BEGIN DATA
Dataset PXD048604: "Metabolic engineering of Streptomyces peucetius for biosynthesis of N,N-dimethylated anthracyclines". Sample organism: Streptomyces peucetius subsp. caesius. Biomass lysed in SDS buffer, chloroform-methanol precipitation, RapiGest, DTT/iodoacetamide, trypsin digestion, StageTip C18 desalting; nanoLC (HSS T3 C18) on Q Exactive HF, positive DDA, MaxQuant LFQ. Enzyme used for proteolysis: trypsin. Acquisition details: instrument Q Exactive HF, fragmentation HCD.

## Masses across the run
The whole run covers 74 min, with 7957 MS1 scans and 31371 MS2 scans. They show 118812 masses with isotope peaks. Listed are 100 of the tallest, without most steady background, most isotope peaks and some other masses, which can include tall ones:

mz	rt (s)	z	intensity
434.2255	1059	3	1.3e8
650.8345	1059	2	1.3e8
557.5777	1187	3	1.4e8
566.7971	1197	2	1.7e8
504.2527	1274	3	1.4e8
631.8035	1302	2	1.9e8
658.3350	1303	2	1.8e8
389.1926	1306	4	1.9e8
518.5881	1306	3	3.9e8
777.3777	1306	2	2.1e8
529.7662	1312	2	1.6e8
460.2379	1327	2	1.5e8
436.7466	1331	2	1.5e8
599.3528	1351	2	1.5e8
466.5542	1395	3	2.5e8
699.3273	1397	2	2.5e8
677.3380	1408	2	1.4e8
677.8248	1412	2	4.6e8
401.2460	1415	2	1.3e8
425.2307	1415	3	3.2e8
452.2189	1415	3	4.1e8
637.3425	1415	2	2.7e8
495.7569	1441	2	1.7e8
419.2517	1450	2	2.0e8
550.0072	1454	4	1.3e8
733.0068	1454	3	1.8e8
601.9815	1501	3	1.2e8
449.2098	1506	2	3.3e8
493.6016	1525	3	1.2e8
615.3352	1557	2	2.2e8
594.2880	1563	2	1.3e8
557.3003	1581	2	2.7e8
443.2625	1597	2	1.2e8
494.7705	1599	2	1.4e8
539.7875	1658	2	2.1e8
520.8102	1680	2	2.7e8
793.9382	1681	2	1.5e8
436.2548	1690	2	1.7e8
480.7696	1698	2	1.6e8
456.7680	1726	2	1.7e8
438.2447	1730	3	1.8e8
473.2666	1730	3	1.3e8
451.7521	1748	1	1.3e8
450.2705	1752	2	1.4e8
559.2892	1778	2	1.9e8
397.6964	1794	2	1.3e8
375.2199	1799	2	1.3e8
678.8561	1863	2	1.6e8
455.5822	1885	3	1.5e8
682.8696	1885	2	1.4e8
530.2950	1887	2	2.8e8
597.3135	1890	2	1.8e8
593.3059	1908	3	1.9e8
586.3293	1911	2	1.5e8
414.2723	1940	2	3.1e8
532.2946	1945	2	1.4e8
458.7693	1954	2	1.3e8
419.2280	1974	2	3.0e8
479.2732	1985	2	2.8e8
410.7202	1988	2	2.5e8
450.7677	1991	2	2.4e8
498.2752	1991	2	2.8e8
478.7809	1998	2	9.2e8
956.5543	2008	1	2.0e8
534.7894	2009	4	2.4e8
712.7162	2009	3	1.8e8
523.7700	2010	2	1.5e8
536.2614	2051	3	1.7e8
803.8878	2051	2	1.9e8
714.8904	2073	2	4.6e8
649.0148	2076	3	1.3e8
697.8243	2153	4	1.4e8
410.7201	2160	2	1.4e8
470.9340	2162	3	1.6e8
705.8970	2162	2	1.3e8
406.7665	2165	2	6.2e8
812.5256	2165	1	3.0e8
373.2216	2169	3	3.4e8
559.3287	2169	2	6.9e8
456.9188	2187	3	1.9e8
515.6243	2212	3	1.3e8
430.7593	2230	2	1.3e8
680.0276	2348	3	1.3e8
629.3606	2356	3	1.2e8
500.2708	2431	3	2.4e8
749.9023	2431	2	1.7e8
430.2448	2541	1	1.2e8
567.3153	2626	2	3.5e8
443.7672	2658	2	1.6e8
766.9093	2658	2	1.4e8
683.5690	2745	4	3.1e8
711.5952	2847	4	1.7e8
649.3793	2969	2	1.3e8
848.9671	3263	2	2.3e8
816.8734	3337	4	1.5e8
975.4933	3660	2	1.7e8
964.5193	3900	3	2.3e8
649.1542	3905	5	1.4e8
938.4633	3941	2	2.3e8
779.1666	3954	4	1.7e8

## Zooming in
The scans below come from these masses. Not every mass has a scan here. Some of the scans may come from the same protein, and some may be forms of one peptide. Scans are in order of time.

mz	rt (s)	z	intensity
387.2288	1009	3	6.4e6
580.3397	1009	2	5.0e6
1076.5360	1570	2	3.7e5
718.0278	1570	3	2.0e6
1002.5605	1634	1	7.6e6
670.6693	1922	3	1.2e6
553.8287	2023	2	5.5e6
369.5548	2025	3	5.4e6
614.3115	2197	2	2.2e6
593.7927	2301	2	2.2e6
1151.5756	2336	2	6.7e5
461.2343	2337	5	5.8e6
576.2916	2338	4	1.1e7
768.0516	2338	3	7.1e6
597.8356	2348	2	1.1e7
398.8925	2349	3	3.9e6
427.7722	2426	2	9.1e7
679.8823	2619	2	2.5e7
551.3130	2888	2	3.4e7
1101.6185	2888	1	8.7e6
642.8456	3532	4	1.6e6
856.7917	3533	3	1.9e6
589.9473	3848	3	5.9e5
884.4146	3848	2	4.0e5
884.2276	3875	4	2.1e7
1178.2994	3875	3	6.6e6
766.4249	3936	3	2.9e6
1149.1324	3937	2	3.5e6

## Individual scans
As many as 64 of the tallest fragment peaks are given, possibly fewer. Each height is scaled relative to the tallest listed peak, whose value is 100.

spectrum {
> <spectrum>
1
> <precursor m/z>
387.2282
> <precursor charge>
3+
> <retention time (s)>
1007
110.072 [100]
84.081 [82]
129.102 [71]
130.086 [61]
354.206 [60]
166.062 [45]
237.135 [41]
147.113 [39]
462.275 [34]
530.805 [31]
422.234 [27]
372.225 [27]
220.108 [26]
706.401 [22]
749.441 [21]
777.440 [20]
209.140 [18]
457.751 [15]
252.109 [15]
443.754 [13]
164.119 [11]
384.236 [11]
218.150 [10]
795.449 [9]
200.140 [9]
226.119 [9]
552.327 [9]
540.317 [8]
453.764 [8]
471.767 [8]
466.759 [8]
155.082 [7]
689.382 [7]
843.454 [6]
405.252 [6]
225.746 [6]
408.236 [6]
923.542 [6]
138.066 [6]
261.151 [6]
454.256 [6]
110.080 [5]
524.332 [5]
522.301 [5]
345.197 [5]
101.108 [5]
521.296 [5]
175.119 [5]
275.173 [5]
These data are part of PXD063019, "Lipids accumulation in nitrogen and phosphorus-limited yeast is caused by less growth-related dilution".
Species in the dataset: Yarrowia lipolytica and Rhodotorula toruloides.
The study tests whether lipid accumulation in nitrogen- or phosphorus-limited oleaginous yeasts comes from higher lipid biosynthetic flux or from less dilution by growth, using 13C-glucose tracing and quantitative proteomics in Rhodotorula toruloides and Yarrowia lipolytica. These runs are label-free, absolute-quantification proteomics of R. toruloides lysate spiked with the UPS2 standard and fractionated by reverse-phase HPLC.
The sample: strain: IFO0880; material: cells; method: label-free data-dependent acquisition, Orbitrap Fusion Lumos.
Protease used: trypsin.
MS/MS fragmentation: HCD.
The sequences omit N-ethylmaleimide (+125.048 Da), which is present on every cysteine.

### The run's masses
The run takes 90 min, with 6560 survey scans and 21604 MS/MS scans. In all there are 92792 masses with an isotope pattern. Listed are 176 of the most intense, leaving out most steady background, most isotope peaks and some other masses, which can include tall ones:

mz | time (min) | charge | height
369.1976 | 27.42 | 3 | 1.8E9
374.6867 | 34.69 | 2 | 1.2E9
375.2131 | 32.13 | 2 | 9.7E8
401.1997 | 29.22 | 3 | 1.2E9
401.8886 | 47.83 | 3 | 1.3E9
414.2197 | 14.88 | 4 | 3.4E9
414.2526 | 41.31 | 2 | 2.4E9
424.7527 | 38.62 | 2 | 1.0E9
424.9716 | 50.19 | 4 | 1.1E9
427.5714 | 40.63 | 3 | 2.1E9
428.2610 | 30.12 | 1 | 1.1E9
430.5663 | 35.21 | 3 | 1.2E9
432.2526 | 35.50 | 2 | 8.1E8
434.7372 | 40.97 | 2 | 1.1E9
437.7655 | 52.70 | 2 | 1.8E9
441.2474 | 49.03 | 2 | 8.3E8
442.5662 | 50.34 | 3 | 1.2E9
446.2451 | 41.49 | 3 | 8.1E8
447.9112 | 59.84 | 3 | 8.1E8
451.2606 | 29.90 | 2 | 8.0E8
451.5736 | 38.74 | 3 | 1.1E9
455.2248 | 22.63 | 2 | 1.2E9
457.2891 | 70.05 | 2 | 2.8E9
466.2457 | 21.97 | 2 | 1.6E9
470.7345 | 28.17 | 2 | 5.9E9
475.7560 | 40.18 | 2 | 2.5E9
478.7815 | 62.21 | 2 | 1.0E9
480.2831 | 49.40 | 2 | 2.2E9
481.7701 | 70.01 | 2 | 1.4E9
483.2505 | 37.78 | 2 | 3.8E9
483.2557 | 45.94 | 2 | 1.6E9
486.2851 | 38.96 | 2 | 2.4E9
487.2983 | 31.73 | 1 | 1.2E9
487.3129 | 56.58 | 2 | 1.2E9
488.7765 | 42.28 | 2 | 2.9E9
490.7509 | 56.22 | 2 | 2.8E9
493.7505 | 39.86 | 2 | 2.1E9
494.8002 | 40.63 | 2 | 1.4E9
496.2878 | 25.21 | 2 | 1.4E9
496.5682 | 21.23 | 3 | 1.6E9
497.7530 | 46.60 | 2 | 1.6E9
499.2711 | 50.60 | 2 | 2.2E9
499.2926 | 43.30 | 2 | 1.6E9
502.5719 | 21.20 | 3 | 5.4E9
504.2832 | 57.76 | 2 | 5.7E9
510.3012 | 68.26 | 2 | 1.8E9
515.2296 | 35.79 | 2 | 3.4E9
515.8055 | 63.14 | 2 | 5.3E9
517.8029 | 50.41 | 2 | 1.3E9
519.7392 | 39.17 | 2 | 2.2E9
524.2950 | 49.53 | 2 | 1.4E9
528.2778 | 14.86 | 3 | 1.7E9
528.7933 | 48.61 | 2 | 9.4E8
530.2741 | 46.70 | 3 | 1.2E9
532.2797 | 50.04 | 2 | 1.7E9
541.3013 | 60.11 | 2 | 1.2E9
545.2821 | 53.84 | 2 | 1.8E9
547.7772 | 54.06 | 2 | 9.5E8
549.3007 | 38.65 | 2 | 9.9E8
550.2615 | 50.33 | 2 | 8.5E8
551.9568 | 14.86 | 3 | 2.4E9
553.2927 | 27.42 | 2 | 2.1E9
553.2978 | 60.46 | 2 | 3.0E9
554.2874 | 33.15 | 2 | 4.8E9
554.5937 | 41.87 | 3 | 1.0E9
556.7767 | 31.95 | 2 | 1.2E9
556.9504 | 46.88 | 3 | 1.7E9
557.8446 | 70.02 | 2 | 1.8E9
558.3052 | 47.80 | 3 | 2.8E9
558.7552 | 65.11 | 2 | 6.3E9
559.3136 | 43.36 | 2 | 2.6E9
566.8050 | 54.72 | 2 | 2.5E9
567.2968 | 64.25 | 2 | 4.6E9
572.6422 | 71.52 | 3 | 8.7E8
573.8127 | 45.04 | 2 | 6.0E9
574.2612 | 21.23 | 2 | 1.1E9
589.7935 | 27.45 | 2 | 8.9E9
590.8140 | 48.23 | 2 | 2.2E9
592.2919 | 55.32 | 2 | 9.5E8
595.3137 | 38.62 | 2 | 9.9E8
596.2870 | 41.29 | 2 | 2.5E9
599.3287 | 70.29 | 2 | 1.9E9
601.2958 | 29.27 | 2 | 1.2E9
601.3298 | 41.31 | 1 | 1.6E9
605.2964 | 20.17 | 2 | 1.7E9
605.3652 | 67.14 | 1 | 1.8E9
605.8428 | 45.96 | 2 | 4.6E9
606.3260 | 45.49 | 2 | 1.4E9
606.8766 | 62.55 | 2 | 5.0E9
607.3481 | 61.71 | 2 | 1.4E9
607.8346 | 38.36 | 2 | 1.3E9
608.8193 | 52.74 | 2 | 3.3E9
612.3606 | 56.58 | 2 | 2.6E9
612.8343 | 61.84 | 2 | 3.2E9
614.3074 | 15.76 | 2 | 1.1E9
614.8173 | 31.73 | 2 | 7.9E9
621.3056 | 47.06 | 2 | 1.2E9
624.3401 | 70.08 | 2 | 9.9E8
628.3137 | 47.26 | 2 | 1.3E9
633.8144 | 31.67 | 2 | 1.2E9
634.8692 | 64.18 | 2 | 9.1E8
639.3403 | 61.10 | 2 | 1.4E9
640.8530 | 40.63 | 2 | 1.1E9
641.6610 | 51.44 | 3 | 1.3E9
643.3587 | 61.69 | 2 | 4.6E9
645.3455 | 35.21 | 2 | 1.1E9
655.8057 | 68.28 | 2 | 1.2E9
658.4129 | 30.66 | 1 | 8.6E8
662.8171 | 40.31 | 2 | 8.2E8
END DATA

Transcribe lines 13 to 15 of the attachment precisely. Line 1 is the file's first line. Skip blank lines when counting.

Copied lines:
518.5881	1306	3	3.9e8
777.3777	1306	2	2.1e8
529.7662	1312	2	1.6e8